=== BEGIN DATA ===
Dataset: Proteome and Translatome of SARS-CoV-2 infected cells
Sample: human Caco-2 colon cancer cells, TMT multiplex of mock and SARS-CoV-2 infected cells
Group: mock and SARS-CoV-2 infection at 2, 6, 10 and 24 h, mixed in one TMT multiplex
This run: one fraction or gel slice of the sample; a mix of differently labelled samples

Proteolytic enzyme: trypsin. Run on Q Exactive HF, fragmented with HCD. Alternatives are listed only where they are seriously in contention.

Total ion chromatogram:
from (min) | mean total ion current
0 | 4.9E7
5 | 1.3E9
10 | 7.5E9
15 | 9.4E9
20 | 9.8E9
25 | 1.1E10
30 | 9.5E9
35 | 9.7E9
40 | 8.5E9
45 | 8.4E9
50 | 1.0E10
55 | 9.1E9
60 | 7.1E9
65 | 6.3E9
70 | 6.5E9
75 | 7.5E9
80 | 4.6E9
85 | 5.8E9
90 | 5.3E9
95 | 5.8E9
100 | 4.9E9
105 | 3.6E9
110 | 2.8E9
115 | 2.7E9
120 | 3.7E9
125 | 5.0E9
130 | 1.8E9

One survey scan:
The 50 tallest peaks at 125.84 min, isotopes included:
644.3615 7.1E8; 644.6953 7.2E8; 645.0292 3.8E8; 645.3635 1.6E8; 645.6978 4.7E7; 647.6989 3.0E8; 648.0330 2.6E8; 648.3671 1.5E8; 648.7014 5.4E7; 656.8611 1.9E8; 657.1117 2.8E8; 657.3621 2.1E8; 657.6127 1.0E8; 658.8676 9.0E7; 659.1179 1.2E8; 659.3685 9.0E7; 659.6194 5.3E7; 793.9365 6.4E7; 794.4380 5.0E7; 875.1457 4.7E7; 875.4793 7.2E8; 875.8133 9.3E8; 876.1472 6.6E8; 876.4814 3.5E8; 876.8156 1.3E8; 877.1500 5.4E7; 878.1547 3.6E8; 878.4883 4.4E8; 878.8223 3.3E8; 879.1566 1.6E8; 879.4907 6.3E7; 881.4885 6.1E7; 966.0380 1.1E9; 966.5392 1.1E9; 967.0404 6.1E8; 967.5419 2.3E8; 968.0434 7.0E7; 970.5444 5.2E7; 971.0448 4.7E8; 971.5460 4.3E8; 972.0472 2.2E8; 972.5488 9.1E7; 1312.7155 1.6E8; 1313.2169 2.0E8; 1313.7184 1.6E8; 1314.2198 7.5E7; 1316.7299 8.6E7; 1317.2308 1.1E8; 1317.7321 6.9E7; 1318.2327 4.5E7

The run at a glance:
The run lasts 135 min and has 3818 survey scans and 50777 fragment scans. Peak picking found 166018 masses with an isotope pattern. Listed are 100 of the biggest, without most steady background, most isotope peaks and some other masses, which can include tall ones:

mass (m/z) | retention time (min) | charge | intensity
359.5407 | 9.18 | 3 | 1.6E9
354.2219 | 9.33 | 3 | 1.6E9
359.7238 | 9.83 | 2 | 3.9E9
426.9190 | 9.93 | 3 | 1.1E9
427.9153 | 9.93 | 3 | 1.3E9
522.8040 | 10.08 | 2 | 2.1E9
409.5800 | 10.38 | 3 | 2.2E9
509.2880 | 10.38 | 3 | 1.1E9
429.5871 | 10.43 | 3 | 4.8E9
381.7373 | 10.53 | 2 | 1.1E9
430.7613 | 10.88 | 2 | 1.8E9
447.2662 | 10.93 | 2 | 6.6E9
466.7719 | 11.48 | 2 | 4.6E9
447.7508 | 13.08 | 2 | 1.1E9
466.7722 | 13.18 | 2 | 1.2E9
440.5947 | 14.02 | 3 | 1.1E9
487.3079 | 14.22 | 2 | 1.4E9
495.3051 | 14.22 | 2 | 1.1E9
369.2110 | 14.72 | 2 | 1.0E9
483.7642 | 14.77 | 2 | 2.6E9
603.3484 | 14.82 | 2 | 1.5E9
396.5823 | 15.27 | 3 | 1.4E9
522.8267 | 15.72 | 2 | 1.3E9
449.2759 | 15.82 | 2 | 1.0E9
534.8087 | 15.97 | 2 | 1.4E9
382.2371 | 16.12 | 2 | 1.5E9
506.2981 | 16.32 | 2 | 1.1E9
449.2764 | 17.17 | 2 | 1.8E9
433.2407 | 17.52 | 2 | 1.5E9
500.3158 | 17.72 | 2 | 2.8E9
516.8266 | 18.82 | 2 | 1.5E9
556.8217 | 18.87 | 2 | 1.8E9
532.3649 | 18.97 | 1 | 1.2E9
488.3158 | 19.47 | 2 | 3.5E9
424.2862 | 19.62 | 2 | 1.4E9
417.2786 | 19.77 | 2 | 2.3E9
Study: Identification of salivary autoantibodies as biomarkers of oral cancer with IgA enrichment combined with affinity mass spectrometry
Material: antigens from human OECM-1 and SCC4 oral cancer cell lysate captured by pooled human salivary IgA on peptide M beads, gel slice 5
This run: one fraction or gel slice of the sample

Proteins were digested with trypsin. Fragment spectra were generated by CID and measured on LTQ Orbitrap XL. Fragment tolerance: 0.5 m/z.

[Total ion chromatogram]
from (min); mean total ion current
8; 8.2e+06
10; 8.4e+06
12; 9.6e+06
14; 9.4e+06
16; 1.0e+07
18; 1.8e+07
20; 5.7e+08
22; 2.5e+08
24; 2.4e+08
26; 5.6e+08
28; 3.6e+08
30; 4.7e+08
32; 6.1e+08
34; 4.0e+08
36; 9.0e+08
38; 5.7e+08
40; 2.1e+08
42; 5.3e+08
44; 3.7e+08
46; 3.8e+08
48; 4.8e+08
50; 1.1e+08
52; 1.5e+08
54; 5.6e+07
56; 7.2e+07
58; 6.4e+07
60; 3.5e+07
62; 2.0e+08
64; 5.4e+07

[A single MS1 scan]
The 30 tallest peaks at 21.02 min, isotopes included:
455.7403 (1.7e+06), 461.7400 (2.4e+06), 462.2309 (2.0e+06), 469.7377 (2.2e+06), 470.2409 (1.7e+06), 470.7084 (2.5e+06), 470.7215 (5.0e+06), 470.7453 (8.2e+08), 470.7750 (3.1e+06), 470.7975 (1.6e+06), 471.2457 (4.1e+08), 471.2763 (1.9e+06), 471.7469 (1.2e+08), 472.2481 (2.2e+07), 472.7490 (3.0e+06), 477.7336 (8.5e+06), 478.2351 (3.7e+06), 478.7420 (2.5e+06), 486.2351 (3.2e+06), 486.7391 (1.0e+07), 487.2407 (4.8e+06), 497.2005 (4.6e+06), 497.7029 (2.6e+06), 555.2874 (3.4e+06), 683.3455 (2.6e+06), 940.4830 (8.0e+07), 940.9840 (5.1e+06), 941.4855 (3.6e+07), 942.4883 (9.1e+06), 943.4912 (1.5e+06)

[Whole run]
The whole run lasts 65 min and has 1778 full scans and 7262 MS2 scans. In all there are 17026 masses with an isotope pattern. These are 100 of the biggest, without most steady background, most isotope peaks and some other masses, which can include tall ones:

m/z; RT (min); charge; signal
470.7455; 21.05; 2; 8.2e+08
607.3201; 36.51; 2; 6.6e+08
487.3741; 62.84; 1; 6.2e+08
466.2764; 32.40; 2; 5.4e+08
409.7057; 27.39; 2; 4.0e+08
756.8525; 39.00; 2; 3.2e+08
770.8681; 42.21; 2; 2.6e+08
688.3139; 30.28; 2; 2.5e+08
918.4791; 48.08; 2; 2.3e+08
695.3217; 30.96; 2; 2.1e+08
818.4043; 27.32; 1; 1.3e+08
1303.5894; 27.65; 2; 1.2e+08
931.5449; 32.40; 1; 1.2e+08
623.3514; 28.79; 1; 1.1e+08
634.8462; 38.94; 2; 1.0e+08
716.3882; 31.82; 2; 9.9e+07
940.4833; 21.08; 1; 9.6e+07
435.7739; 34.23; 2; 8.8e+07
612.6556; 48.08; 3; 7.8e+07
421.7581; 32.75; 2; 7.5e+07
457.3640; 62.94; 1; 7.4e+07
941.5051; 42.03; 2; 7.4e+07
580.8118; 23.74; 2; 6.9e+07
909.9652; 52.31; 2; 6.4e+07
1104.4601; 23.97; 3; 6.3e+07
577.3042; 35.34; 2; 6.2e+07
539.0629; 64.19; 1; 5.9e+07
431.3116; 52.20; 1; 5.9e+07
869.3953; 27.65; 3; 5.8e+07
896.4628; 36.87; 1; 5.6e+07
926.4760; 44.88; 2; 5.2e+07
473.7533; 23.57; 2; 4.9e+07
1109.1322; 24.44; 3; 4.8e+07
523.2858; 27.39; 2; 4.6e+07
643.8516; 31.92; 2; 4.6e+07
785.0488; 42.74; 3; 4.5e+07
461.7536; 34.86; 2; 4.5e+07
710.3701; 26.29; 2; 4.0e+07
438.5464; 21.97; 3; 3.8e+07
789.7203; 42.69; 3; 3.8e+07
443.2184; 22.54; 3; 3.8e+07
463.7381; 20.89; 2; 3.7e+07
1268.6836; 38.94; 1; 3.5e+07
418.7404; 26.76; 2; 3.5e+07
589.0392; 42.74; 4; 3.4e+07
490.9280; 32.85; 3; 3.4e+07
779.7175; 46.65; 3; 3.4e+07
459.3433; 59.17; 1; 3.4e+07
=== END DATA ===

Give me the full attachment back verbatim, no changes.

Dataset: Proteome and Translatome of SARS-CoV-2 infected cells
Sample: human Caco-2 colon cancer cells, TMT multiplex of mock and SARS-CoV-2 infected cells
Group: mock and SARS-CoV-2 infection at 2, 6, 10 and 24 h, mixed in one TMT multiplex
This run: one fraction or gel slice of the sample; a mix of differently labelled samples

Proteolytic enzyme: trypsin. Run on Q Exactive HF, fragmented with HCD. Alternatives are listed only where they are seriously in contention.

Total ion chromatogram:
from (min) | mean total ion current
0 | 4.9E7
5 | 1.3E9
10 | 7.5E9
15 | 9.4E9
20 | 9.8E9
25 | 1.1E10
30 | 9.5E9
35 | 9.7E9
40 | 8.5E9
45 | 8.4E9
50 | 1.0E10
55 | 9.1E9
60 | 7.1E9
65 | 6.3E9
70 | 6.5E9
75 | 7.5E9
80 | 4.6E9
85 | 5.8E9
90 | 5.3E9
95 | 5.8E9
100 | 4.9E9
105 | 3.6E9
110 | 2.8E9
115 | 2.7E9
120 | 3.7E9
125 | 5.0E9
130 | 1.8E9

One survey scan:
The 50 tallest peaks at 125.84 min, isotopes included:
644.3615 7.1E8; 644.6953 7.2E8; 645.0292 3.8E8; 645.3635 1.6E8; 645.6978 4.7E7; 647.6989 3.0E8; 648.0330 2.6E8; 648.3671 1.5E8; 648.7014 5.4E7; 656.8611 1.9E8; 657.1117 2.8E8; 657.3621 2.1E8; 657.6127 1.0E8; 658.8676 9.0E7; 659.1179 1.2E8; 659.3685 9.0E7; 659.6194 5.3E7; 793.9365 6.4E7; 794.4380 5.0E7; 875.1457 4.7E7; 875.4793 7.2E8; 875.8133 9.3E8; 876.1472 6.6E8; 876.4814 3.5E8; 876.8156 1.3E8; 877.1500 5.4E7; 878.1547 3.6E8; 878.4883 4.4E8; 878.8223 3.3E8; 879.1566 1.6E8; 879.4907 6.3E7; 881.4885 6.1E7; 966.0380 1.1E9; 966.5392 1.1E9; 967.0404 6.1E8; 967.5419 2.3E8; 968.0434 7.0E7; 970.5444 5.2E7; 971.0448 4.7E8; 971.5460 4.3E8; 972.0472 2.2E8; 972.5488 9.1E7; 1312.7155 1.6E8; 1313.2169 2.0E8; 1313.7184 1.6E8; 1314.2198 7.5E7; 1316.7299 8.6E7; 1317.2308 1.1E8; 1317.7321 6.9E7; 1318.2327 4.5E7

The run at a glance:
The run lasts 135 min and has 3818 survey scans and 50777 fragment scans. Peak picking found 166018 masses with an isotope pattern. Listed are 100 of the biggest, without most steady background, most isotope peaks and some other masses, which can include tall ones:

mass (m/z) | retention time (min) | charge | intensity
359.5407 | 9.18 | 3 | 1.6E9
354.2219 | 9.33 | 3 | 1.6E9
359.7238 | 9.83 | 2 | 3.9E9
426.9190 | 9.93 | 3 | 1.1E9
427.9153 | 9.93 | 3 | 1.3E9
522.8040 | 10.08 | 2 | 2.1E9
409.5800 | 10.38 | 3 | 2.2E9
509.2880 | 10.38 | 3 | 1.1E9
429.5871 | 10.43 | 3 | 4.8E9
381.7373 | 10.53 | 2 | 1.1E9
430.7613 | 10.88 | 2 | 1.8E9
447.2662 | 10.93 | 2 | 6.6E9
466.7719 | 11.48 | 2 | 4.6E9
447.7508 | 13.08 | 2 | 1.1E9
466.7722 | 13.18 | 2 | 1.2E9
440.5947 | 14.02 | 3 | 1.1E9
487.3079 | 14.22 | 2 | 1.4E9
495.3051 | 14.22 | 2 | 1.1E9
369.2110 | 14.72 | 2 | 1.0E9
483.7642 | 14.77 | 2 | 2.6E9
603.3484 | 14.82 | 2 | 1.5E9
396.5823 | 15.27 | 3 | 1.4E9
522.8267 | 15.72 | 2 | 1.3E9
449.2759 | 15.82 | 2 | 1.0E9
534.8087 | 15.97 | 2 | 1.4E9
382.2371 | 16.12 | 2 | 1.5E9
506.2981 | 16.32 | 2 | 1.1E9
449.2764 | 17.17 | 2 | 1.8E9
433.2407 | 17.52 | 2 | 1.5E9
500.3158 | 17.72 | 2 | 2.8E9
516.8266 | 18.82 | 2 | 1.5E9
556.8217 | 18.87 | 2 | 1.8E9
532.3649 | 18.97 | 1 | 1.2E9
488.3158 | 19.47 | 2 | 3.5E9
424.2862 | 19.62 | 2 | 1.4E9
417.2786 | 19.77 | 2 | 2.3E9
Study: Identification of salivary autoantibodies as biomarkers of oral cancer with IgA enrichment combined with affinity mass spectrometry
Material: antigens from human OECM-1 and SCC4 oral cancer cell lysate captured by pooled human salivary IgA on peptide M beads, gel slice 5
This run: one fraction or gel slice of the sample

Proteins were digested with trypsin. Fragment spectra were generated by CID and measured on LTQ Orbitrap XL. Fragment tolerance: 0.5 m/z.

[Total ion chromatogram]
from (min); mean total ion current
8; 8.2e+06
10; 8.4e+06
12; 9.6e+06
14; 9.4e+06
16; 1.0e+07
18; 1.8e+07
20; 5.7e+08
22; 2.5e+08
24; 2.4e+08
26; 5.6e+08
28; 3.6e+08
30; 4.7e+08
32; 6.1e+08
34; 4.0e+08
36; 9.0e+08
38; 5.7e+08
40; 2.1e+08
42; 5.3e+08
44; 3.7e+08
46; 3.8e+08
48; 4.8e+08
50; 1.1e+08
52; 1.5e+08
54; 5.6e+07
56; 7.2e+07
58; 6.4e+07
60; 3.5e+07
62; 2.0e+08
64; 5.4e+07

[A single MS1 scan]
The 30 tallest peaks at 21.02 min, isotopes included:
455.7403 (1.7e+06), 461.7400 (2.4e+06), 462.2309 (2.0e+06), 469.7377 (2.2e+06), 470.2409 (1.7e+06), 470.7084 (2.5e+06), 470.7215 (5.0e+06), 470.7453 (8.2e+08), 470.7750 (3.1e+06), 470.7975 (1.6e+06), 471.2457 (4.1e+08), 471.2763 (1.9e+06), 471.7469 (1.2e+08), 472.2481 (2.2e+07), 472.7490 (3.0e+06), 477.7336 (8.5e+06), 478.2351 (3.7e+06), 478.7420 (2.5e+06), 486.2351 (3.2e+06), 486.7391 (1.0e+07), 487.2407 (4.8e+06), 497.2005 (4.6e+06), 497.7029 (2.6e+06), 555.2874 (3.4e+06), 683.3455 (2.6e+06), 940.4830 (8.0e+07), 940.9840 (5.1e+06), 941.4855 (3.6e+07), 942.4883 (9.1e+06), 943.4912 (1.5e+06)

[Whole run]
The whole run lasts 65 min and has 1778 full scans and 7262 MS2 scans. In all there are 17026 masses with an isotope pattern. These are 100 of the biggest, without most steady background, most isotope peaks and some other masses, which can include tall ones:

m/z; RT (min); charge; signal
470.7455; 21.05; 2; 8.2e+08
607.3201; 36.51; 2; 6.6e+08
487.3741; 62.84; 1; 6.2e+08
466.2764; 32.40; 2; 5.4e+08
409.7057; 27.39; 2; 4.0e+08
756.8525; 39.00; 2; 3.2e+08
770.8681; 42.21; 2; 2.6e+08
688.3139; 30.28; 2; 2.5e+08
918.4791; 48.08; 2; 2.3e+08
695.3217; 30.96; 2; 2.1e+08
818.4043; 27.32; 1; 1.3e+08
1303.5894; 27.65; 2; 1.2e+08
931.5449; 32.40; 1; 1.2e+08
623.3514; 28.79; 1; 1.1e+08
634.8462; 38.94; 2; 1.0e+08
716.3882; 31.82; 2; 9.9e+07
940.4833; 21.08; 1; 9.6e+07
435.7739; 34.23; 2; 8.8e+07
612.6556; 48.08; 3; 7.8e+07
421.7581; 32.75; 2; 7.5e+07
457.3640; 62.94; 1; 7.4e+07
941.5051; 42.03; 2; 7.4e+07
580.8118; 23.74; 2; 6.9e+07
909.9652; 52.31; 2; 6.4e+07
1104.4601; 23.97; 3; 6.3e+07
577.3042; 35.34; 2; 6.2e+07
539.0629; 64.19; 1; 5.9e+07
431.3116; 52.20; 1; 5.9e+07
869.3953; 27.65; 3; 5.8e+07
896.4628; 36.87; 1; 5.6e+07
926.4760; 44.88; 2; 5.2e+07
473.7533; 23.57; 2; 4.9e+07
1109.1322; 24.44; 3; 4.8e+07
523.2858; 27.39; 2; 4.6e+07
643.8516; 31.92; 2; 4.6e+07
785.0488; 42.74; 3; 4.5e+07
461.7536; 34.86; 2; 4.5e+07
710.3701; 26.29; 2; 4.0e+07
438.5464; 21.97; 3; 3.8e+07
789.7203; 42.69; 3; 3.8e+07
443.2184; 22.54; 3; 3.8e+07
463.7381; 20.89; 2; 3.7e+07
1268.6836; 38.94; 1; 3.5e+07
418.7404; 26.76; 2; 3.5e+07
589.0392; 42.74; 4; 3.4e+07
490.9280; 32.85; 3; 3.4e+07
779.7175; 46.65; 3; 3.4e+07
459.3433; 59.17; 1; 3.4e+07